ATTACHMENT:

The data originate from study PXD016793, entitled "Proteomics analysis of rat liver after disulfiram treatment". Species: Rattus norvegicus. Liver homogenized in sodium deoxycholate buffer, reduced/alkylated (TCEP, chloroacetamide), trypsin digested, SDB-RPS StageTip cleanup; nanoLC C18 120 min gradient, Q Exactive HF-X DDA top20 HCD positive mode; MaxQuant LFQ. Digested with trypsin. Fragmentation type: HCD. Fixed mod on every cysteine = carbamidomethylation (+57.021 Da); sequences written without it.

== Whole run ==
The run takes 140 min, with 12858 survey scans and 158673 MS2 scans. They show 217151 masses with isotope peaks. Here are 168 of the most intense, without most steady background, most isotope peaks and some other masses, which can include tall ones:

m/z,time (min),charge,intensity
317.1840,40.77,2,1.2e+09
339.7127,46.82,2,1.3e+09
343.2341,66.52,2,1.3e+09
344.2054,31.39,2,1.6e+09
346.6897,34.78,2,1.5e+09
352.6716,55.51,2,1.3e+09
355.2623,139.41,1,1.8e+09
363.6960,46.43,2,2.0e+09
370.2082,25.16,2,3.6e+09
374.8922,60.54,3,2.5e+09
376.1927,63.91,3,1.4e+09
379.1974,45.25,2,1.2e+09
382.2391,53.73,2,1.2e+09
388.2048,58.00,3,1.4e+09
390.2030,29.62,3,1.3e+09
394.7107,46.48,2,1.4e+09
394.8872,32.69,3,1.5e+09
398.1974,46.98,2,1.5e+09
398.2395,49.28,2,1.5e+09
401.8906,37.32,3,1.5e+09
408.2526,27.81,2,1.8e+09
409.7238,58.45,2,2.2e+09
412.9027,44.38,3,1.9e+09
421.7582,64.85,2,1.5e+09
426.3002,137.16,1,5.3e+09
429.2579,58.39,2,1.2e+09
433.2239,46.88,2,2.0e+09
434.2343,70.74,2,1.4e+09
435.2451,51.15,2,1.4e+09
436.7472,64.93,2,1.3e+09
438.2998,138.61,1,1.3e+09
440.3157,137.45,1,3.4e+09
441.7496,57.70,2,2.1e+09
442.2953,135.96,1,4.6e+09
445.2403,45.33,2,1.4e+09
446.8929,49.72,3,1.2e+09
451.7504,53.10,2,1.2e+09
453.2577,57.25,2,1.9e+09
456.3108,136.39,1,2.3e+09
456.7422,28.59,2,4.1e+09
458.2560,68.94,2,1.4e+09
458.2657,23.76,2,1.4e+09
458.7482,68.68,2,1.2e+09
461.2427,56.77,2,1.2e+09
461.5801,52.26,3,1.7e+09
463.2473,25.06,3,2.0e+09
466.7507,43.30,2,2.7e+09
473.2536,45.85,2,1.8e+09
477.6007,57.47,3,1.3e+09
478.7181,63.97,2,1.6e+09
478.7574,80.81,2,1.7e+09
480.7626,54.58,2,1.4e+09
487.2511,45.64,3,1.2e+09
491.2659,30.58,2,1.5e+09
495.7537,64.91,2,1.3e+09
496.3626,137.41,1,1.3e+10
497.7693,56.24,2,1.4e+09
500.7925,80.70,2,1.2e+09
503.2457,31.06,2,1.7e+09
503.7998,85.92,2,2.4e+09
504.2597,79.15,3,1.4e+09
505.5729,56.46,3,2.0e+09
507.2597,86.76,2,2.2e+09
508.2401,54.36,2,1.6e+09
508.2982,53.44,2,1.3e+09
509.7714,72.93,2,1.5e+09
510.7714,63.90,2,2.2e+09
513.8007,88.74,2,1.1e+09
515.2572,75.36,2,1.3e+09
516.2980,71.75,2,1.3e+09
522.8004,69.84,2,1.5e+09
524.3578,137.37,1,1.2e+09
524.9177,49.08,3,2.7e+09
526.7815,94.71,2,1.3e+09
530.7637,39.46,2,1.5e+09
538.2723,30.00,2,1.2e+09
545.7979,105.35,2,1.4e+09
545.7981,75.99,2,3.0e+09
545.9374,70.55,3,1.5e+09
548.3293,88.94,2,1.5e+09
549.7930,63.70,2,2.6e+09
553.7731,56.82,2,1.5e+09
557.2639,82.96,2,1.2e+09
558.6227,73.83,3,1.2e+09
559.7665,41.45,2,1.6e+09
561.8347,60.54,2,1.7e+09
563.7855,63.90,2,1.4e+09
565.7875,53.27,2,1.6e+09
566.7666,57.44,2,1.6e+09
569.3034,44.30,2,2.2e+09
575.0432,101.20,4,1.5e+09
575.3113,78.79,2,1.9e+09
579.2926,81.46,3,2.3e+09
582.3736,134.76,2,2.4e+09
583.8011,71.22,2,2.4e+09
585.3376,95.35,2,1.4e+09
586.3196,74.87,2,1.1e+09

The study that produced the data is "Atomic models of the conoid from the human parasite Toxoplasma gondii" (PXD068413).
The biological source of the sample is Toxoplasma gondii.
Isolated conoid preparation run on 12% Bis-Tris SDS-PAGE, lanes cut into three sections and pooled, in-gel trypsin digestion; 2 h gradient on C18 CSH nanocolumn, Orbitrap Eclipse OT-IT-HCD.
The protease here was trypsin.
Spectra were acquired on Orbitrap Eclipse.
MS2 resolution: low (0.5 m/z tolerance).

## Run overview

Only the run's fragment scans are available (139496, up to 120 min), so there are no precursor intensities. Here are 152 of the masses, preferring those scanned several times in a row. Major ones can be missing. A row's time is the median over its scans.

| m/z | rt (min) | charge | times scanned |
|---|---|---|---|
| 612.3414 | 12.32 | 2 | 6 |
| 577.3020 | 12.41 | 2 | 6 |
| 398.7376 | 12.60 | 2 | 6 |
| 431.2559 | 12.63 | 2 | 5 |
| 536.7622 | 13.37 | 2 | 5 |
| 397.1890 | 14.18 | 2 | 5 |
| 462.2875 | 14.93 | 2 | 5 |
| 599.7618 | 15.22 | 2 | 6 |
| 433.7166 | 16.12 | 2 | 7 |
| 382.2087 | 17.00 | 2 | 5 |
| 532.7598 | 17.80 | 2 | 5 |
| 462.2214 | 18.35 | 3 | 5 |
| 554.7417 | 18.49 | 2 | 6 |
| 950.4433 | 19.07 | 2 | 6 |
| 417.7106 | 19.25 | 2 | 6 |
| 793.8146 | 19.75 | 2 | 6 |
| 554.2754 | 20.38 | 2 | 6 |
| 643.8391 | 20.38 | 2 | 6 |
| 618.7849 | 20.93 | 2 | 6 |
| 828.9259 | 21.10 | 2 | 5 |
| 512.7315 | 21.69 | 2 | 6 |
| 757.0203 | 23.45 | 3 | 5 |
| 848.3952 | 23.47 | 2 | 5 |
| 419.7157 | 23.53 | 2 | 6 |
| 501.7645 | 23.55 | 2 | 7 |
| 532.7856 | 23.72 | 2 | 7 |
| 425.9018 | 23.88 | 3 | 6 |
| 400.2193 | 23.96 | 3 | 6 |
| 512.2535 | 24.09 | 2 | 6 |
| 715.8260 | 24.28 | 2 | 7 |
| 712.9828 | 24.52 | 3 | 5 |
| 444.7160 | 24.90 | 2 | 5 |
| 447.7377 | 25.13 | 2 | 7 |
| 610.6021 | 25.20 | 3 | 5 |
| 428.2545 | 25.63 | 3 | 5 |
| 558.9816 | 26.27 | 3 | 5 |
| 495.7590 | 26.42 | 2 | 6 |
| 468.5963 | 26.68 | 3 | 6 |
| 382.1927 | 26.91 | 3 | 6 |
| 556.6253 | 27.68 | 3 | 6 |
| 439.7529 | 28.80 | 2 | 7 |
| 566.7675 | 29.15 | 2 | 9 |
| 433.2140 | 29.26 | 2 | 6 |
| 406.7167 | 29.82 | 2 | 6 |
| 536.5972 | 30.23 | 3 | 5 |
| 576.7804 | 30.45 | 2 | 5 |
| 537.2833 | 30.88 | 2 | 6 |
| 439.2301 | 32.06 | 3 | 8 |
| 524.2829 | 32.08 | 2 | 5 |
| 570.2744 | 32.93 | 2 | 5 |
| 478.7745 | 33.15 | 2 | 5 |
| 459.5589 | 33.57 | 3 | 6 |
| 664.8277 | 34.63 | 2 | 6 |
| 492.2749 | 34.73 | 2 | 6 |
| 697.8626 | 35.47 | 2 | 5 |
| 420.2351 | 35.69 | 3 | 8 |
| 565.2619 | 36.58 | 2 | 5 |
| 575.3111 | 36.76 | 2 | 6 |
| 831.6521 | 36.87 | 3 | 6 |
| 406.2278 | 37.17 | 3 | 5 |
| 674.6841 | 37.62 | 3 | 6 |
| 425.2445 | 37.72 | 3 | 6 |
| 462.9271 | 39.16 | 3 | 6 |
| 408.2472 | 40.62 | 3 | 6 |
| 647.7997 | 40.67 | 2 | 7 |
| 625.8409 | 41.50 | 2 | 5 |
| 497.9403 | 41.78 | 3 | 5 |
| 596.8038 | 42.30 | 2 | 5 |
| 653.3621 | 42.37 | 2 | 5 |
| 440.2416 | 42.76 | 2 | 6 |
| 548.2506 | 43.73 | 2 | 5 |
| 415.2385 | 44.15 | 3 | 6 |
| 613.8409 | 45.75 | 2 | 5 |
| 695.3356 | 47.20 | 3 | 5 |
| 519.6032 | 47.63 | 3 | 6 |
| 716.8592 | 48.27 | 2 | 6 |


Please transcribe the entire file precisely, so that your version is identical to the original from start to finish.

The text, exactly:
The data originate from study PXD016793, entitled "Proteomics analysis of rat liver after disulfiram treatment". Species: Rattus norvegicus. Liver homogenized in sodium deoxycholate buffer, reduced/alkylated (TCEP, chloroacetamide), trypsin digested, SDB-RPS StageTip cleanup; nanoLC C18 120 min gradient, Q Exactive HF-X DDA top20 HCD positive mode; MaxQuant LFQ. Digested with trypsin. Fragmentation type: HCD. Fixed mod on every cysteine = carbamidomethylation (+57.021 Da); sequences written without it.

== Whole run ==
The run takes 140 min, with 12858 survey scans and 158673 MS2 scans. They show 217151 masses with isotope peaks. Here are 168 of the most intense, without most steady background, most isotope peaks and some other masses, which can include tall ones:

m/z,time (min),charge,intensity
317.1840,40.77,2,1.2e+09
339.7127,46.82,2,1.3e+09
343.2341,66.52,2,1.3e+09
344.2054,31.39,2,1.6e+09
346.6897,34.78,2,1.5e+09
352.6716,55.51,2,1.3e+09
355.2623,139.41,1,1.8e+09
363.6960,46.43,2,2.0e+09
370.2082,25.16,2,3.6e+09
374.8922,60.54,3,2.5e+09
376.1927,63.91,3,1.4e+09
379.1974,45.25,2,1.2e+09
382.2391,53.73,2,1.2e+09
388.2048,58.00,3,1.4e+09
390.2030,29.62,3,1.3e+09
394.7107,46.48,2,1.4e+09
394.8872,32.69,3,1.5e+09
398.1974,46.98,2,1.5e+09
398.2395,49.28,2,1.5e+09
401.8906,37.32,3,1.5e+09
408.2526,27.81,2,1.8e+09
409.7238,58.45,2,2.2e+09
412.9027,44.38,3,1.9e+09
421.7582,64.85,2,1.5e+09
426.3002,137.16,1,5.3e+09
429.2579,58.39,2,1.2e+09
433.2239,46.88,2,2.0e+09
434.2343,70.74,2,1.4e+09
435.2451,51.15,2,1.4e+09
436.7472,64.93,2,1.3e+09
438.2998,138.61,1,1.3e+09
440.3157,137.45,1,3.4e+09
441.7496,57.70,2,2.1e+09
442.2953,135.96,1,4.6e+09
445.2403,45.33,2,1.4e+09
446.8929,49.72,3,1.2e+09
451.7504,53.10,2,1.2e+09
453.2577,57.25,2,1.9e+09
456.3108,136.39,1,2.3e+09
456.7422,28.59,2,4.1e+09
458.2560,68.94,2,1.4e+09
458.2657,23.76,2,1.4e+09
458.7482,68.68,2,1.2e+09
461.2427,56.77,2,1.2e+09
461.5801,52.26,3,1.7e+09
463.2473,25.06,3,2.0e+09
466.7507,43.30,2,2.7e+09
473.2536,45.85,2,1.8e+09
477.6007,57.47,3,1.3e+09
478.7181,63.97,2,1.6e+09
478.7574,80.81,2,1.7e+09
480.7626,54.58,2,1.4e+09
487.2511,45.64,3,1.2e+09
491.2659,30.58,2,1.5e+09
495.7537,64.91,2,1.3e+09
496.3626,137.41,1,1.3e+10
497.7693,56.24,2,1.4e+09
500.7925,80.70,2,1.2e+09
503.2457,31.06,2,1.7e+09
503.7998,85.92,2,2.4e+09
504.2597,79.15,3,1.4e+09
505.5729,56.46,3,2.0e+09
507.2597,86.76,2,2.2e+09
508.2401,54.36,2,1.6e+09
508.2982,53.44,2,1.3e+09
509.7714,72.93,2,1.5e+09
510.7714,63.90,2,2.2e+09
513.8007,88.74,2,1.1e+09
515.2572,75.36,2,1.3e+09
516.2980,71.75,2,1.3e+09
522.8004,69.84,2,1.5e+09
524.3578,137.37,1,1.2e+09
524.9177,49.08,3,2.7e+09
526.7815,94.71,2,1.3e+09
530.7637,39.46,2,1.5e+09
538.2723,30.00,2,1.2e+09
545.7979,105.35,2,1.4e+09
545.7981,75.99,2,3.0e+09
545.9374,70.55,3,1.5e+09
548.3293,88.94,2,1.5e+09
549.7930,63.70,2,2.6e+09
553.7731,56.82,2,1.5e+09
557.2639,82.96,2,1.2e+09
558.6227,73.83,3,1.2e+09
559.7665,41.45,2,1.6e+09
561.8347,60.54,2,1.7e+09
563.7855,63.90,2,1.4e+09
565.7875,53.27,2,1.6e+09
566.7666,57.44,2,1.6e+09
569.3034,44.30,2,2.2e+09
575.0432,101.20,4,1.5e+09
575.3113,78.79,2,1.9e+09
579.2926,81.46,3,2.3e+09
582.3736,134.76,2,2.4e+09
583.8011,71.22,2,2.4e+09
585.3376,95.35,2,1.4e+09
586.3196,74.87,2,1.1e+09

The study that produced the data is "Atomic models of the conoid from the human parasite Toxoplasma gondii" (PXD068413).
The biological source of the sample is Toxoplasma gondii.
Isolated conoid preparation run on 12% Bis-Tris SDS-PAGE, lanes cut into three sections and pooled, in-gel trypsin digestion; 2 h gradient on C18 CSH nanocolumn, Orbitrap Eclipse OT-IT-HCD.
The protease here was trypsin.
Spectra were acquired on Orbitrap Eclipse.
MS2 resolution: low (0.5 m/z tolerance).

## Run overview

Only the run's fragment scans are available (139496, up to 120 min), so there are no precursor intensities. Here are 152 of the masses, preferring those scanned several times in a row. Major ones can be missing. A row's time is the median over its scans.

| m/z | rt (min) | charge | times scanned |
|---|---|---|---|
| 612.3414 | 12.32 | 2 | 6 |
| 577.3020 | 12.41 | 2 | 6 |
| 398.7376 | 12.60 | 2 | 6 |
| 431.2559 | 12.63 | 2 | 5 |
| 536.7622 | 13.37 | 2 | 5 |
| 397.1890 | 14.18 | 2 | 5 |
| 462.2875 | 14.93 | 2 | 5 |
| 599.7618 | 15.22 | 2 | 6 |
| 433.7166 | 16.12 | 2 | 7 |
| 382.2087 | 17.00 | 2 | 5 |
| 532.7598 | 17.80 | 2 | 5 |
| 462.2214 | 18.35 | 3 | 5 |
| 554.7417 | 18.49 | 2 | 6 |
| 950.4433 | 19.07 | 2 | 6 |
| 417.7106 | 19.25 | 2 | 6 |
| 793.8146 | 19.75 | 2 | 6 |
| 554.2754 | 20.38 | 2 | 6 |
| 643.8391 | 20.38 | 2 | 6 |
| 618.7849 | 20.93 | 2 | 6 |
| 828.9259 | 21.10 | 2 | 5 |
| 512.7315 | 21.69 | 2 | 6 |
| 757.0203 | 23.45 | 3 | 5 |
| 848.3952 | 23.47 | 2 | 5 |
| 419.7157 | 23.53 | 2 | 6 |
| 501.7645 | 23.55 | 2 | 7 |
| 532.7856 | 23.72 | 2 | 7 |
| 425.9018 | 23.88 | 3 | 6 |
| 400.2193 | 23.96 | 3 | 6 |
| 512.2535 | 24.09 | 2 | 6 |
| 715.8260 | 24.28 | 2 | 7 |
| 712.9828 | 24.52 | 3 | 5 |
| 444.7160 | 24.90 | 2 | 5 |
| 447.7377 | 25.13 | 2 | 7 |
| 610.6021 | 25.20 | 3 | 5 |
| 428.2545 | 25.63 | 3 | 5 |
| 558.9816 | 26.27 | 3 | 5 |
| 495.7590 | 26.42 | 2 | 6 |
| 468.5963 | 26.68 | 3 | 6 |
| 382.1927 | 26.91 | 3 | 6 |
| 556.6253 | 27.68 | 3 | 6 |
| 439.7529 | 28.80 | 2 | 7 |
| 566.7675 | 29.15 | 2 | 9 |
| 433.2140 | 29.26 | 2 | 6 |
| 406.7167 | 29.82 | 2 | 6 |
| 536.5972 | 30.23 | 3 | 5 |
| 576.7804 | 30.45 | 2 | 5 |
| 537.2833 | 30.88 | 2 | 6 |
| 439.2301 | 32.06 | 3 | 8 |
| 524.2829 | 32.08 | 2 | 5 |
| 570.2744 | 32.93 | 2 | 5 |
| 478.7745 | 33.15 | 2 | 5 |
| 459.5589 | 33.57 | 3 | 6 |
| 664.8277 | 34.63 | 2 | 6 |
| 492.2749 | 34.73 | 2 | 6 |
| 697.8626 | 35.47 | 2 | 5 |
| 420.2351 | 35.69 | 3 | 8 |
| 565.2619 | 36.58 | 2 | 5 |
| 575.3111 | 36.76 | 2 | 6 |
| 831.6521 | 36.87 | 3 | 6 |
| 406.2278 | 37.17 | 3 | 5 |
| 674.6841 | 37.62 | 3 | 6 |
| 425.2445 | 37.72 | 3 | 6 |
| 462.9271 | 39.16 | 3 | 6 |
| 408.2472 | 40.62 | 3 | 6 |
| 647.7997 | 40.67 | 2 | 7 |
| 625.8409 | 41.50 | 2 | 5 |
| 497.9403 | 41.78 | 3 | 5 |
| 596.8038 | 42.30 | 2 | 5 |
| 653.3621 | 42.37 | 2 | 5 |
| 440.2416 | 42.76 | 2 | 6 |
| 548.2506 | 43.73 | 2 | 5 |
| 415.2385 | 44.15 | 3 | 6 |
| 613.8409 | 45.75 | 2 | 5 |
| 695.3356 | 47.20 | 3 | 5 |
| 519.6032 | 47.63 | 3 | 6 |
| 716.8592 | 48.27 | 2 | 6 |